Nothing about us without us: One year after CRPD ratification in Kyrgyzstan

Nothing about us without us: One year after CRPD ratification in Kyrgyzstan

As of today, thirteen out of fifteen former Soviet countries have ratified the UN Convention of the Rights of People with disabilities. Kyrgyzstan became the latest country to do so, on 14 March 2019. Ratification is a big step towards the effective inclusion of 180,000 people living with disabilities in the republic.   

In 2015, a study on accessibility showed that people with disabilities in Kyrgyzstan were especially discriminated against when receiving medical care; they were also not involved in the decision-making processes concerning disability issues and their needs were not taken into account in policymaking. With ratification, this is bound to change. The state has committed itself to create opportunities for people with disabilities and make sure that they can fully enjoy all human rights and fundamental freedoms available to all other people in Kyrgyzstan. A country that has ratified the Convention must report on its progress two years after ratification and submit reports on compliance with its obligations every four years. 

Amnesty International was honoured to support Kyrgyzstani partners in campaigning for the rights of people with disabilities. We spoke with local disability rights activists to find out whether ratification has improved their everyday lives, and what changes they want to see in Kyrgyzstan in the future.  

Gulzar Duishenova, disability rights activist, featured in Write for Rights-2018  

 

«I feel that the attitude towards people with disabilities is changing, many people offer us help; many support us. After ratification, non-governmental organizations have actively stepped up, requiring accessibility. Activists are reminding the state that the first anniversary of ratification is coming soon and that it is time to start implementing the norms of the Convention.

I, in turn, continue making my plans for the future: I would like to get higher education and keep fighting for an accessible Kyrgyzstan. Once a week I go to meetings with disability rights activists, unfortunately, the trip to the capital Bishkek still requires a lot of my time and effort. But I hope that the government will improve access to transport as well as the roads.»

Gulmira Kazakunova, chair of the NGO «Ravenstvo»   

«In the past, we had to convince the authorities to listen to our point of view, whereas now we actively participate in decision-making. The authorities are legally obliged to respond now, and this is already making a difference to their behaviour.     

We began our work on implementation by focusing on the issue of accessibility. We work closely with city technical inspectors and city architects. We recently had a meeting with a member of parliament, where we voiced our concern about newly built blocks of flats and ramps that do not meet the standards of accessibility. They agreed to publicly demolish a non-compliant ramp in a notable place in Bishkek. At the same time, one of the MPs requested city hall to order 60 brand new accessible buses. This is the kind of progress we have been waiting for.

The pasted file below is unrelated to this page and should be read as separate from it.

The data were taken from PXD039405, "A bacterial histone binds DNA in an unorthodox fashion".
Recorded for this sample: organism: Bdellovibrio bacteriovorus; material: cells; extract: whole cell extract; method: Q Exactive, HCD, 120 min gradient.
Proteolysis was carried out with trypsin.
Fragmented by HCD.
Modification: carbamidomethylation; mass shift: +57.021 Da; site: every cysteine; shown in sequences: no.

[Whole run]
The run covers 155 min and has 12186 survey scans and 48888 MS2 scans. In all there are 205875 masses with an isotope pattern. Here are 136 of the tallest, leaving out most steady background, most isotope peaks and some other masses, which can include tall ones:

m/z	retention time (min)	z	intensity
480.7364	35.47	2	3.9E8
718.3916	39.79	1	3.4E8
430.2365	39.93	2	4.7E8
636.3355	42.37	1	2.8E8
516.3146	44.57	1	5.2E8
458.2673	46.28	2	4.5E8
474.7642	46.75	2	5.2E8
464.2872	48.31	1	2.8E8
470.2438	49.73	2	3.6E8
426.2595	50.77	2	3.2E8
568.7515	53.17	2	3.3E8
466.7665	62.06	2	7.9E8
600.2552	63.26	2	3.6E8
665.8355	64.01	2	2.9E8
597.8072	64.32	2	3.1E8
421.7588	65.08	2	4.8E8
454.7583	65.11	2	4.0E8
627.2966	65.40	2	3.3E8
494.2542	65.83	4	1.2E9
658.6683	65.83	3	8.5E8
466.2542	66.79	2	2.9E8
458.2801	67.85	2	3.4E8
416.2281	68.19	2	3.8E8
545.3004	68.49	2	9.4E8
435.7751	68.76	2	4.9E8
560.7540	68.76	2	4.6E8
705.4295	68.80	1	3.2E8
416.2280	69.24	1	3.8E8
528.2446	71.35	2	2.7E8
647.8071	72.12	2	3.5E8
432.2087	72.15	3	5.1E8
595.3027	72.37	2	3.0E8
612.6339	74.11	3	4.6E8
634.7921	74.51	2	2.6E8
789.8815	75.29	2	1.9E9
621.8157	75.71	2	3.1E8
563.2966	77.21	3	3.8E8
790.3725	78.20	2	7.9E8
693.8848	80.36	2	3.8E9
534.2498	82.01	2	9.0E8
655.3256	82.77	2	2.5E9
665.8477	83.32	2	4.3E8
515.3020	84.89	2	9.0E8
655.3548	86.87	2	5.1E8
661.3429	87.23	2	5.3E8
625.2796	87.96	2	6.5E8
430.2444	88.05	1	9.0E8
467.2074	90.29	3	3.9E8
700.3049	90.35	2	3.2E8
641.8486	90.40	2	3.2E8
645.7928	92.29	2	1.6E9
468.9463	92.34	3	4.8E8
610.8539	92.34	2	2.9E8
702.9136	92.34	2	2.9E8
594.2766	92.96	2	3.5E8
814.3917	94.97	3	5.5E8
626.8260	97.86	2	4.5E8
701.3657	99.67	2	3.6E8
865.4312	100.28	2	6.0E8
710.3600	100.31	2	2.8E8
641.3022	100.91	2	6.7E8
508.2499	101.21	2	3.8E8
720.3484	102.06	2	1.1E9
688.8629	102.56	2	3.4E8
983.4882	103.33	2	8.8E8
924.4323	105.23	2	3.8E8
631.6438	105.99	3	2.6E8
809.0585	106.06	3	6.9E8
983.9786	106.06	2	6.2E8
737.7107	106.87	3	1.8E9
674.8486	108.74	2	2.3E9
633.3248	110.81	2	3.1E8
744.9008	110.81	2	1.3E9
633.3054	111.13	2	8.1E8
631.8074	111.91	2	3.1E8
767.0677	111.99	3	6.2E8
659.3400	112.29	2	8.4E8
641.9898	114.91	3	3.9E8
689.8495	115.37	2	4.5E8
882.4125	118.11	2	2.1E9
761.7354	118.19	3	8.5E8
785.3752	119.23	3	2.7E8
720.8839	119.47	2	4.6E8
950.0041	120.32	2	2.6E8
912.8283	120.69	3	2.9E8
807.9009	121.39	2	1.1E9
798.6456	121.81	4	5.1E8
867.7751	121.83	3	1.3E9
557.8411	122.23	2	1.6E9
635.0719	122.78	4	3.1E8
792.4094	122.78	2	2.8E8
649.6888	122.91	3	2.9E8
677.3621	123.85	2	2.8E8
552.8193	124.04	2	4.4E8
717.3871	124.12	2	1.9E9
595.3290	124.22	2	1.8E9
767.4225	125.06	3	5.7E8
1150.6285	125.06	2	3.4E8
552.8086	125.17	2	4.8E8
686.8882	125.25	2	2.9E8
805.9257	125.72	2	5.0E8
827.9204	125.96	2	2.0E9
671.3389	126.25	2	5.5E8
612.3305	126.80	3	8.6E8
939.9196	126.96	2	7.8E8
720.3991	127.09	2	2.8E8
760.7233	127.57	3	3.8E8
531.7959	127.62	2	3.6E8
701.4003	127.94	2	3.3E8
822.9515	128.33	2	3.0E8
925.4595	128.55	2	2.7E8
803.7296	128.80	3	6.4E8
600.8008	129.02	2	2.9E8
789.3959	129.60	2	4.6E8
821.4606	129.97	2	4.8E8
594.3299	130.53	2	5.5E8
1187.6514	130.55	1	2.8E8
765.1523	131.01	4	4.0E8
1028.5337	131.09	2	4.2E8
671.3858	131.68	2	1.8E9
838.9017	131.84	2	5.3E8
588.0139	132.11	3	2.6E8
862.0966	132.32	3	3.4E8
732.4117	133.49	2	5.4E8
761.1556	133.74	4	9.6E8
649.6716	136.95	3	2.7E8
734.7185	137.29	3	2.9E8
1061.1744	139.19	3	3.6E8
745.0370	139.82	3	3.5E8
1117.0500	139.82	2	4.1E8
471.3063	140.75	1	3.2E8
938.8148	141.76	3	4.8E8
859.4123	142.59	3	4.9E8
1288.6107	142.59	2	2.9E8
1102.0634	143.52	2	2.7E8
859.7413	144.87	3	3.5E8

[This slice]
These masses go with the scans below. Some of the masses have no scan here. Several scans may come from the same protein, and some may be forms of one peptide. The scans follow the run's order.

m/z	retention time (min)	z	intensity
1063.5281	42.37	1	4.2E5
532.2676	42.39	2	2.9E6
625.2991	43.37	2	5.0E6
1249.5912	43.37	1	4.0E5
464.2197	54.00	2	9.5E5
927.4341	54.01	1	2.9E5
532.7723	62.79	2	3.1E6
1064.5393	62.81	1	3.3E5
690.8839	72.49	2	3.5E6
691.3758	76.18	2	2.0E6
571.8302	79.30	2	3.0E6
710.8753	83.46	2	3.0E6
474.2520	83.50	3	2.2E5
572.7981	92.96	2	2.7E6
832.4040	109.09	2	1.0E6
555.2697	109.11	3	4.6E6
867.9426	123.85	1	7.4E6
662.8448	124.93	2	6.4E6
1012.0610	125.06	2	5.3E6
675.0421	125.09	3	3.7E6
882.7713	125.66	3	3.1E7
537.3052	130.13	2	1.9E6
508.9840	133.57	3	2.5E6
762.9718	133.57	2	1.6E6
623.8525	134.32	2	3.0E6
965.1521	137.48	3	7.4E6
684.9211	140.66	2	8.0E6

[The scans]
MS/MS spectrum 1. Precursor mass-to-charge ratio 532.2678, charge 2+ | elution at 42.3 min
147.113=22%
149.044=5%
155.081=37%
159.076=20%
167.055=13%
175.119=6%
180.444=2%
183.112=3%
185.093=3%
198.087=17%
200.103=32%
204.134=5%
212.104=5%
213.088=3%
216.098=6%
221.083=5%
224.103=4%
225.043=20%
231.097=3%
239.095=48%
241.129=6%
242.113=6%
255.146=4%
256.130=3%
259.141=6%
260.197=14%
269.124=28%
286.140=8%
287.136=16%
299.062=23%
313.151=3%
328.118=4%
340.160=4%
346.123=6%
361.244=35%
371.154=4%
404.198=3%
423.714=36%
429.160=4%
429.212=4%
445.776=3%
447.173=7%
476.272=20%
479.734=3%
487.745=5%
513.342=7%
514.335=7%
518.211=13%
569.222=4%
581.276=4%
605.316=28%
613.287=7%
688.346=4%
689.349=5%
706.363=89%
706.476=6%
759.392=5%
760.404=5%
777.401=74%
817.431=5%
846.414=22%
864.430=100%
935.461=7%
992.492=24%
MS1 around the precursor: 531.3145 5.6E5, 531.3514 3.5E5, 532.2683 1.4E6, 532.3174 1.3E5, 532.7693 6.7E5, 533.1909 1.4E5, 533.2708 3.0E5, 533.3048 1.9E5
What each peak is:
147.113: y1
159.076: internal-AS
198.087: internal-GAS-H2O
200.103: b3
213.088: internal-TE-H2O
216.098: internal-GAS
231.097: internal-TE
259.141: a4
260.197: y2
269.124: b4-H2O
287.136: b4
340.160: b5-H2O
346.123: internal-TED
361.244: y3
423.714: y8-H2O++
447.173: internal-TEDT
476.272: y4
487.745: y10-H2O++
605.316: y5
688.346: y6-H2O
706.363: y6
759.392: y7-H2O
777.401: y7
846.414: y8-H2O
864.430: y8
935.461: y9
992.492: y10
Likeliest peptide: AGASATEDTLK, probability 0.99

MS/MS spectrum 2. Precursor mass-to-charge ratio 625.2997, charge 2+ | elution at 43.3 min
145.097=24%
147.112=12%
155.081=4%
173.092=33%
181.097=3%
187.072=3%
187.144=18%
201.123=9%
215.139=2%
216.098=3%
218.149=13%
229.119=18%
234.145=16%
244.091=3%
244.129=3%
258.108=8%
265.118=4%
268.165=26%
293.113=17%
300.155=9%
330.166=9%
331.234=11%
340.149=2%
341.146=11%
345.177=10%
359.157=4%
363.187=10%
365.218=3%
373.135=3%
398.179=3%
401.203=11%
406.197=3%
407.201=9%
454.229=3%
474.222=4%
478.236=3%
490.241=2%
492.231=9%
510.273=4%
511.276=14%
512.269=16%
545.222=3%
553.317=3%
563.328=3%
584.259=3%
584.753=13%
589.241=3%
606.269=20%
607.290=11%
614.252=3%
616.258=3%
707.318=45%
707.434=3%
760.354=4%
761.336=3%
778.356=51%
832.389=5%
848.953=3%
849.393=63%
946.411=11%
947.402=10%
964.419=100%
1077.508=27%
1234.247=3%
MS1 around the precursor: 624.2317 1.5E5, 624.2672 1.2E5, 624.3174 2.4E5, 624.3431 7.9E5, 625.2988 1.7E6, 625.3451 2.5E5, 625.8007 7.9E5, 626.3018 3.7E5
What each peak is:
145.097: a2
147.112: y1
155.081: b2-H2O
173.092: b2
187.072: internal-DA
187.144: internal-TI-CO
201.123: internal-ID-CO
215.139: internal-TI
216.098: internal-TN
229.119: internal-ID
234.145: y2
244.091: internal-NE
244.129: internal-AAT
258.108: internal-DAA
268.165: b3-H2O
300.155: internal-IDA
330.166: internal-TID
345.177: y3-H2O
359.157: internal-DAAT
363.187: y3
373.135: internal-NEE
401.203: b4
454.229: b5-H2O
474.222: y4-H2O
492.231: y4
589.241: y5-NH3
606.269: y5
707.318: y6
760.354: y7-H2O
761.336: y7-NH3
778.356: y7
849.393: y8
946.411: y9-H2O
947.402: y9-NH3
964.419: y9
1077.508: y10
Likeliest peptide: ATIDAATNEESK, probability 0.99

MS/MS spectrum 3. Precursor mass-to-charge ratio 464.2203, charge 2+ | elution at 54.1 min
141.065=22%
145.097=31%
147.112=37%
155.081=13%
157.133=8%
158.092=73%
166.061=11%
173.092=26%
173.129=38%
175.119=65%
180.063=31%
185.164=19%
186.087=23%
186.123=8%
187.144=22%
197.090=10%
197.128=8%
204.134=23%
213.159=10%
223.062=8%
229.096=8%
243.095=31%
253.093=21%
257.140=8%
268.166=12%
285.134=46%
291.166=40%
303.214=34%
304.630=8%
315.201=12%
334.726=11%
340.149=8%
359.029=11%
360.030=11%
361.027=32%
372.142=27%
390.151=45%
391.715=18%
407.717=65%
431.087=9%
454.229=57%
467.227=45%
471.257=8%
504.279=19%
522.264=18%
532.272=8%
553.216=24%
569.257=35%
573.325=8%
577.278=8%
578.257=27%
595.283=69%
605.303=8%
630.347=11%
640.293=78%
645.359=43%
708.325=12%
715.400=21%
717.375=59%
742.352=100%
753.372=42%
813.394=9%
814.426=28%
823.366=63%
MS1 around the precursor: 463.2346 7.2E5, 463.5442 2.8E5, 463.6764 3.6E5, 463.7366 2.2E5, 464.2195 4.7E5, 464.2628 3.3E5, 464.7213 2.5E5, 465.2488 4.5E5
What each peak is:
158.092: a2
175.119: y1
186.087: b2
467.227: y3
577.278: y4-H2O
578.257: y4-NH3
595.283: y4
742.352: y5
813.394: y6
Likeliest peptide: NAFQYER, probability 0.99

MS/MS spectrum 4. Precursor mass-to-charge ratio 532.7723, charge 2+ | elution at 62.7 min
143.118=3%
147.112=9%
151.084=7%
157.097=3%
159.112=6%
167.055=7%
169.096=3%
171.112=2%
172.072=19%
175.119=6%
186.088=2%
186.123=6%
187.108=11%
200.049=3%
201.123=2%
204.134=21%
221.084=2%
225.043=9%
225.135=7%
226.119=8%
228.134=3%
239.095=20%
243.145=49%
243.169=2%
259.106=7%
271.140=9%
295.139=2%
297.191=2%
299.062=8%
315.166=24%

Besides, we continue to monitor the accessibility of public spaces and administrative buildings. In November last year, activists in Bishkek, Osh, and Naryn held an offline and online action called #AccessibleKyrgyzstan. We monitored and filmed schools, councils, and hospital buildings. As one would expect, accessibility remained a problem in most of the institutions. But we were pleased with the warm welcome by some of the heads of administrations and headteachers, who expressed solidarity and showed a great deal of understanding. Most people in Kyrgyzstan realise that there are a lot of problems with the infrastructure, and they accept our recommendations as far as they can.   

We are currently working on an alternative “baseline report” to present both the state’s progress in implementing each article of the convention and the issues that will need to be addressed in the nearest future. Apart from infrastructure and accessibility, we will raise the issues of access to education, employment, and rehabilitation of people with disabilities, and access to healthcare and non-discrimination.  

Speaking of the latter, access to medical services is a very problematic issue, especially for women. We cannot undergo a mammogram or chest X-ray, and it is impossible to use a gynaecological chair. Women and girls with disabilities are subject to multiple discriminations, and in this regard, the government should take measures to ensure that they can fully and equally enjoy all human rights and fundamental freedoms.»

In May 2019, Kyrgyzstani Prime Minister Muhammedkaly Abylgaziev signed a decree to create an inter-agency working group to implement articles of the UN Convention on the Rights of Persons with Disabilities. The main work will be aimed at providing people with disabilities with rehabilitation services, increasing their life expectancy, taking measures to prevent disability, providing medical and social assistance, ensuring equal access to education, justice, and employment, and ensuring freedom of movement. 

We welcome all the positive developments that Kyrgyzstan has undertaken. The government should guarantee that persons with disabilities are involved in all decision-making processes, including relevant working groups and committees. The Convention’s implementation will demand combined approaches to policy and advocacy from persons with disabilities and their organizations. 

Text prepared by Viktoria Moshkina